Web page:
The automatic exemption of churches from taxation is a fundamental right under our national constitution. And while most other forms of charities are required to file IRS form 990 or 990-EZ, churches are exempted even from this requirement. The First Amendment’s granting of freedom of religion has led both the courts and the Internal Revenue Service to have accordingly adopted a “hands off” approach to church taxation.
I joined the United States Army out of stubbornness and to prove a point. (Kids, do not follow my example on this.)
One of my favorite cousins had previously joined the Army. I overheard my mother and aunt laughing at the idea of “Miss Ann” joining the force. Until that point I had never had any desire to join the military. But I tell you—that laughter struck a chord, and I became determined to have the last laugh.
One common aspect of church life is the creation of new works. Ministers write sermons to deliver at worship services. Choral and worship directors and employees compose musical pieces and arrangements for performance at services. Sunday school plans and lessons are composed. Audio-visual projects are created. Art is crafted. Books are written. These things are usually considered intellectual property by the law.
The question becomes: who owns all of this output?
The First Amendment to the US Constitution guarantees religious freedom to churches. From colonial times and since the creation of the very first tax code, churches have always been exempt from federal income taxes. This is part of the guarantee of religious freedom. After all, what the government can tax, it can control and even ultimately destroy. That’s why the federal Tax Code contains an automatic exemption for churches as public charities. Churches also enjoy numerous other favorable benefits such as special rules in place to limit audits, and even state and local tax exemptions.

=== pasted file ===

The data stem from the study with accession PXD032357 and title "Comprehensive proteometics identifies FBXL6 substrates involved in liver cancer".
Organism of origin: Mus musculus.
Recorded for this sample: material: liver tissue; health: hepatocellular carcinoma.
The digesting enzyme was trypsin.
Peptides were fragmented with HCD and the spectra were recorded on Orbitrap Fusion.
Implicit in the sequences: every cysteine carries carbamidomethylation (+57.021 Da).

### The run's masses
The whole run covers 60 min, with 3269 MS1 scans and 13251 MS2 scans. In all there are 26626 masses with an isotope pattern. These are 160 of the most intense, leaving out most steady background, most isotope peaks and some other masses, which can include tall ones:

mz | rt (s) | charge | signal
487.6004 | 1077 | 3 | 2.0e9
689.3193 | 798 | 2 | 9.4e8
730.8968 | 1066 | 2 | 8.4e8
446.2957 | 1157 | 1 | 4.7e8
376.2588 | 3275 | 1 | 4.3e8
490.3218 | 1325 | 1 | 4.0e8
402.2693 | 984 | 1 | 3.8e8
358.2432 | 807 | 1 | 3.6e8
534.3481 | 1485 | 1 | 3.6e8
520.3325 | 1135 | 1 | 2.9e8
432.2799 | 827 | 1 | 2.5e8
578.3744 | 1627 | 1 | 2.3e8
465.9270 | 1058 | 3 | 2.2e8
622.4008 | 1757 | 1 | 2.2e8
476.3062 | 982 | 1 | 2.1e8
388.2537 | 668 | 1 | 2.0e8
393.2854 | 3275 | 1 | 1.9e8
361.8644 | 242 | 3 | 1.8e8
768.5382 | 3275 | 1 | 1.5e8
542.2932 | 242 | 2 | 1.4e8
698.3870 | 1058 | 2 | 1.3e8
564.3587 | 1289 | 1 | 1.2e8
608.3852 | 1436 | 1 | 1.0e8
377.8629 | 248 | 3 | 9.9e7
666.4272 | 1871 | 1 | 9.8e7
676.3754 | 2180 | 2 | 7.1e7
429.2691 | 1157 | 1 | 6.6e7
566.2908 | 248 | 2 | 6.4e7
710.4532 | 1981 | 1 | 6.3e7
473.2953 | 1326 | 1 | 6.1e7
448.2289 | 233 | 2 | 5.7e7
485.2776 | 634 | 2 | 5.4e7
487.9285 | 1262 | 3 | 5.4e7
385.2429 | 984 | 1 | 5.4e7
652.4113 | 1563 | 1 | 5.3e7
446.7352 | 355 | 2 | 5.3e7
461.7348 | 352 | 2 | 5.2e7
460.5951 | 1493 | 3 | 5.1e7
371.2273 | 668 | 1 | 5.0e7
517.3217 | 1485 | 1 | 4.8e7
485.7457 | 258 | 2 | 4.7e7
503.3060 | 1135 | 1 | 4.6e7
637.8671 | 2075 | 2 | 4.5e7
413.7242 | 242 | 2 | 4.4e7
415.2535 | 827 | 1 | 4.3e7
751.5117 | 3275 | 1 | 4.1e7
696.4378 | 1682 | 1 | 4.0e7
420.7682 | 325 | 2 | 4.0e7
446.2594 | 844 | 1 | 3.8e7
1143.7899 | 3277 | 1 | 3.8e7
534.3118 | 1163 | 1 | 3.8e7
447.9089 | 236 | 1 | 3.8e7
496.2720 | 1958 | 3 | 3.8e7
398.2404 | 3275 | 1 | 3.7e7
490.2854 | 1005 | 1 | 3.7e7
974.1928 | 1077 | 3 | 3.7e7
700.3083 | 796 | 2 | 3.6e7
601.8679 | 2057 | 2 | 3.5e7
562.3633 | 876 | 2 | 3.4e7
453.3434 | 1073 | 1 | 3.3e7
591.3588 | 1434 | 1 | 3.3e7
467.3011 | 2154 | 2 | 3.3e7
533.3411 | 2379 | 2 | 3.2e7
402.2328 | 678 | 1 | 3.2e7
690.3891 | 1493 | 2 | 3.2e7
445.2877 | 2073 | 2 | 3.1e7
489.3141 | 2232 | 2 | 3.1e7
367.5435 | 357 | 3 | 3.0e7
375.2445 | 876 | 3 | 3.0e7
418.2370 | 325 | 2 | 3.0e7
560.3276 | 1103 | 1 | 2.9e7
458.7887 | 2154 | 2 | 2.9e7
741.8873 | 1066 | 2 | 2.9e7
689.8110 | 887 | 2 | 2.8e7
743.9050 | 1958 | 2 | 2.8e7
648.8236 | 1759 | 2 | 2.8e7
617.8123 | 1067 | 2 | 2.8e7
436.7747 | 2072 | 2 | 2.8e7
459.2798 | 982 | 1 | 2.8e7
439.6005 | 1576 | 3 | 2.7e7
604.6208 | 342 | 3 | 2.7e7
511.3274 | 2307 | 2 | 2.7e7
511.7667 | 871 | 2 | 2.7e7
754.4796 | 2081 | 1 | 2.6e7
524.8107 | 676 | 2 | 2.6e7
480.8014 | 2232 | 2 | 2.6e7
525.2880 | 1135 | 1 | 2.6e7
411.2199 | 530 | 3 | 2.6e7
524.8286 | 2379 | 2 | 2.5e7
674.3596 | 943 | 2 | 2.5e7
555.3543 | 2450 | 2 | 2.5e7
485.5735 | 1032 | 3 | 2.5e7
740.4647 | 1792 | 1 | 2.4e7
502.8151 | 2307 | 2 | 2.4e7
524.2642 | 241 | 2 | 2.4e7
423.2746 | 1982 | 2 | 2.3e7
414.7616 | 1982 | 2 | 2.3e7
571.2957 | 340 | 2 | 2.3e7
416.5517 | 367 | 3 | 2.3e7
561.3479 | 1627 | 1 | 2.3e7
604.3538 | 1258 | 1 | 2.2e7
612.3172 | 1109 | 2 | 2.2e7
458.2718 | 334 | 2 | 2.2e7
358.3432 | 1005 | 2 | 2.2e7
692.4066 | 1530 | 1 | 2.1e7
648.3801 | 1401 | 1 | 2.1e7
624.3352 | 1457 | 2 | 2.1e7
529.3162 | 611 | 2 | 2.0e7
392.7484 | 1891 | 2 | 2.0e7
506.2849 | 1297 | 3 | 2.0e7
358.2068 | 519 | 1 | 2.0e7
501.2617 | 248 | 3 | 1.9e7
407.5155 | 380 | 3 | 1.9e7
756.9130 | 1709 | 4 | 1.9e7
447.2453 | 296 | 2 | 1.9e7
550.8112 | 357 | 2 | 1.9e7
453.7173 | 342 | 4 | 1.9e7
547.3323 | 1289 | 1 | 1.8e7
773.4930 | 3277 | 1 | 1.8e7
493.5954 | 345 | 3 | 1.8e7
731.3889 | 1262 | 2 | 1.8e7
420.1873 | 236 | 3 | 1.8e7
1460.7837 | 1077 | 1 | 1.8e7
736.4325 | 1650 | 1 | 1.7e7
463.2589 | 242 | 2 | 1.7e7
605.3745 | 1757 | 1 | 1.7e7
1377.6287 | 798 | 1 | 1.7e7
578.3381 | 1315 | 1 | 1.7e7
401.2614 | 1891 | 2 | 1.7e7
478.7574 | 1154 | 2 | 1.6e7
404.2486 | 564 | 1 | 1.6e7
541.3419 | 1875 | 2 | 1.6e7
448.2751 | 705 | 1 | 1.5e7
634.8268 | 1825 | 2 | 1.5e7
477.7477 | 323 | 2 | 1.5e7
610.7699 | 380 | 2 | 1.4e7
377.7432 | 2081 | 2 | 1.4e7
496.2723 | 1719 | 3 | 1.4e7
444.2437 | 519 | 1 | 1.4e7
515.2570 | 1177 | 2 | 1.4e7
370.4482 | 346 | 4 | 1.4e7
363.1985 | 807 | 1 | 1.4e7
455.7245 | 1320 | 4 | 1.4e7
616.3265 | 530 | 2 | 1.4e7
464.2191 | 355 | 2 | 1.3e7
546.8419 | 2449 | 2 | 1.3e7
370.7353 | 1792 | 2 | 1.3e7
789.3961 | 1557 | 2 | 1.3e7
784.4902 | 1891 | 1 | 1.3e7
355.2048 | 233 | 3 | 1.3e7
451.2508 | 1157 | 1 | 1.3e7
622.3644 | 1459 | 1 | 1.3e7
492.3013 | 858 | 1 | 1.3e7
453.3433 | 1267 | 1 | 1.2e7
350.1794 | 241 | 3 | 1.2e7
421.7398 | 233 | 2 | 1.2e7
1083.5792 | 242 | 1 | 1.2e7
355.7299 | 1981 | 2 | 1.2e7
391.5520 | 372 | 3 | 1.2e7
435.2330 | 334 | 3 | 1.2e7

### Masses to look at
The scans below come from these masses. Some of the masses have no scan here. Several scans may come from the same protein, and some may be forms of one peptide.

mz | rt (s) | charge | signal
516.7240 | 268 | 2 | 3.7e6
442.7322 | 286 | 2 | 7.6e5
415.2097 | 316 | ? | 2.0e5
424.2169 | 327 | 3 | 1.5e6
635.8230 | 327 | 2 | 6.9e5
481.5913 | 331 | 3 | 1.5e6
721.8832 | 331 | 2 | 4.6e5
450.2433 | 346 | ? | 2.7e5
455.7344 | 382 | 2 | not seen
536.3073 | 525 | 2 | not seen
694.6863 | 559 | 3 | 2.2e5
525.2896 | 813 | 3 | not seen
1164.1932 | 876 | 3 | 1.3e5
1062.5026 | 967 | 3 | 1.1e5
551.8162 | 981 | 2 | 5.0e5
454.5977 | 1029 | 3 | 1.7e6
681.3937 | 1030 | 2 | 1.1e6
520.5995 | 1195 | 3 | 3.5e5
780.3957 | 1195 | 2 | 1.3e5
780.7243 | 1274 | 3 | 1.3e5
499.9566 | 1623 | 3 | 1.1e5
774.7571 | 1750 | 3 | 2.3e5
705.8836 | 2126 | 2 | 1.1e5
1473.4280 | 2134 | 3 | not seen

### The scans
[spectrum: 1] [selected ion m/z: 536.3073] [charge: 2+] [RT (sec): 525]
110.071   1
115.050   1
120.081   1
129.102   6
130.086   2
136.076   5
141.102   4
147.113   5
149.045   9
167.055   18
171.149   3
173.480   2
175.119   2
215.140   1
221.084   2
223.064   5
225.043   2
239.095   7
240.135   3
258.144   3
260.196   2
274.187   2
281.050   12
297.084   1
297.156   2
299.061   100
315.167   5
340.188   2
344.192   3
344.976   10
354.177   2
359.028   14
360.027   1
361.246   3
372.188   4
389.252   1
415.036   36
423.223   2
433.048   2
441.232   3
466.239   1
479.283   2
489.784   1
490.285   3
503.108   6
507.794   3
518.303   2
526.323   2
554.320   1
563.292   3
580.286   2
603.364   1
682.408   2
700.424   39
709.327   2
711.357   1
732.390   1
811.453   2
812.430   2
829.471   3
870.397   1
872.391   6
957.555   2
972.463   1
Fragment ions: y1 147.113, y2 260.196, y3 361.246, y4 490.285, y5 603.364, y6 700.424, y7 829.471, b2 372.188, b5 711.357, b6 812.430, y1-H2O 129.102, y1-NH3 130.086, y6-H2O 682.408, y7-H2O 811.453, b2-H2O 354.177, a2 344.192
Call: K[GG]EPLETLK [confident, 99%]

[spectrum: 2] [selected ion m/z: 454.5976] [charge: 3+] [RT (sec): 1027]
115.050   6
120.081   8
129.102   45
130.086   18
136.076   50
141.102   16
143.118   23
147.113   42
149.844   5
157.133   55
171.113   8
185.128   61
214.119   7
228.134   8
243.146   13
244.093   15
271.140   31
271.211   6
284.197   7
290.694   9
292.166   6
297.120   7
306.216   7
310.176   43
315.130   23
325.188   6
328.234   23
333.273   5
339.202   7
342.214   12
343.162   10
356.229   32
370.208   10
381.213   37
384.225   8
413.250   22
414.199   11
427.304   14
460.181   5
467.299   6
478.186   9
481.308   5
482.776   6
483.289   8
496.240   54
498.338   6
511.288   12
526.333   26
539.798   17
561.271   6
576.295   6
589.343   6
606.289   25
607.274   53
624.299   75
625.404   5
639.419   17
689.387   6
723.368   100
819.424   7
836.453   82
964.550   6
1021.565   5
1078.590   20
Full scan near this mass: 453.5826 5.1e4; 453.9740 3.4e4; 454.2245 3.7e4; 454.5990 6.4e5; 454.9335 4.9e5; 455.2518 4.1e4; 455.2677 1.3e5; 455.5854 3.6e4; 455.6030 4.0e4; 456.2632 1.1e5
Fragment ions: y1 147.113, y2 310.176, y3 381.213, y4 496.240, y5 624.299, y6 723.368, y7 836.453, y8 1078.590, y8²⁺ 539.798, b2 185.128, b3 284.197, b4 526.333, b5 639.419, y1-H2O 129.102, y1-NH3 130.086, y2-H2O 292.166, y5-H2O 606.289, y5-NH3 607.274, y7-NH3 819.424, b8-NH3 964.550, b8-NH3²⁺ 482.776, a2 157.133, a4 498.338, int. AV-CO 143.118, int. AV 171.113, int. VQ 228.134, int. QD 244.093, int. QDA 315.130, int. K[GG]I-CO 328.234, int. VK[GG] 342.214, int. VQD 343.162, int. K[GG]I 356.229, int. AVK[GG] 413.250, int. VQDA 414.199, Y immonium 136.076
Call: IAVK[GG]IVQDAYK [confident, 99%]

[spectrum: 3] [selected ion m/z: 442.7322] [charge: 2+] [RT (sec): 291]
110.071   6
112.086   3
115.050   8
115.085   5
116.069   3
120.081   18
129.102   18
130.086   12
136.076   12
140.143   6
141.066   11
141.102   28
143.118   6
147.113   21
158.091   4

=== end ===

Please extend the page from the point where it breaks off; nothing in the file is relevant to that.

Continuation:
When a church receives a financial benefit in the form of business income, a number of perhaps unexpected challenges can crop up—particularly with regard to taxes. According to the IRS, income that issues from a source that is not considered to match the purpose of a church is classified differently than exempt income pulled in by church-purpose activities. Such Unrelated Business Income—which may come from coffeehouse proceeds, from the renting of church property, or from other such forms of activity—can be taxed despite an organization’s tax-exempt status, particularly when it exceeds $1000. In this case, the organization is required to file a Form 990-T, and must also pay estimated tax when the tax amount for the year is expected to break the $500 limit.
Late last week, the federal court in Alaska granted a homeless shelter’s request to stop the City of Anchorage from designating is as a public accommodation under the Anchorage Municipal Code. My friends and former colleagues at Alliance Defending Freedom have been litigating this case. The issues in this case may sound technical, but what is at stake has profound ministry implications for nonprofit ministries. Read More
Yesterday, the Seventh Circuit Court of Appeals decided an important case under the ministerial exception to employment discrimination laws. The case was Sterlinski v. Catholic Bishop of Chicago and it involved a lawsuit brought by Stanislaw Sterlinski who claimed he was fired from his position as a church organist because of his Polish heritage. Mr. Sterlinski used to hold the position as Director of Music but was then demoted to the job of organist and subsequently terminated from employment. The Court stated that, while Sterlinski was Director of Music, he was a “minister” for purposes of the ministerial exception to Title VII and could have been fired for any reason. But the question the Court wrestled with was whether Sterlinski could be considered a “minister” after he was demoted to the position of organist and, more importantly, who gets to decide the answer to that question? Read More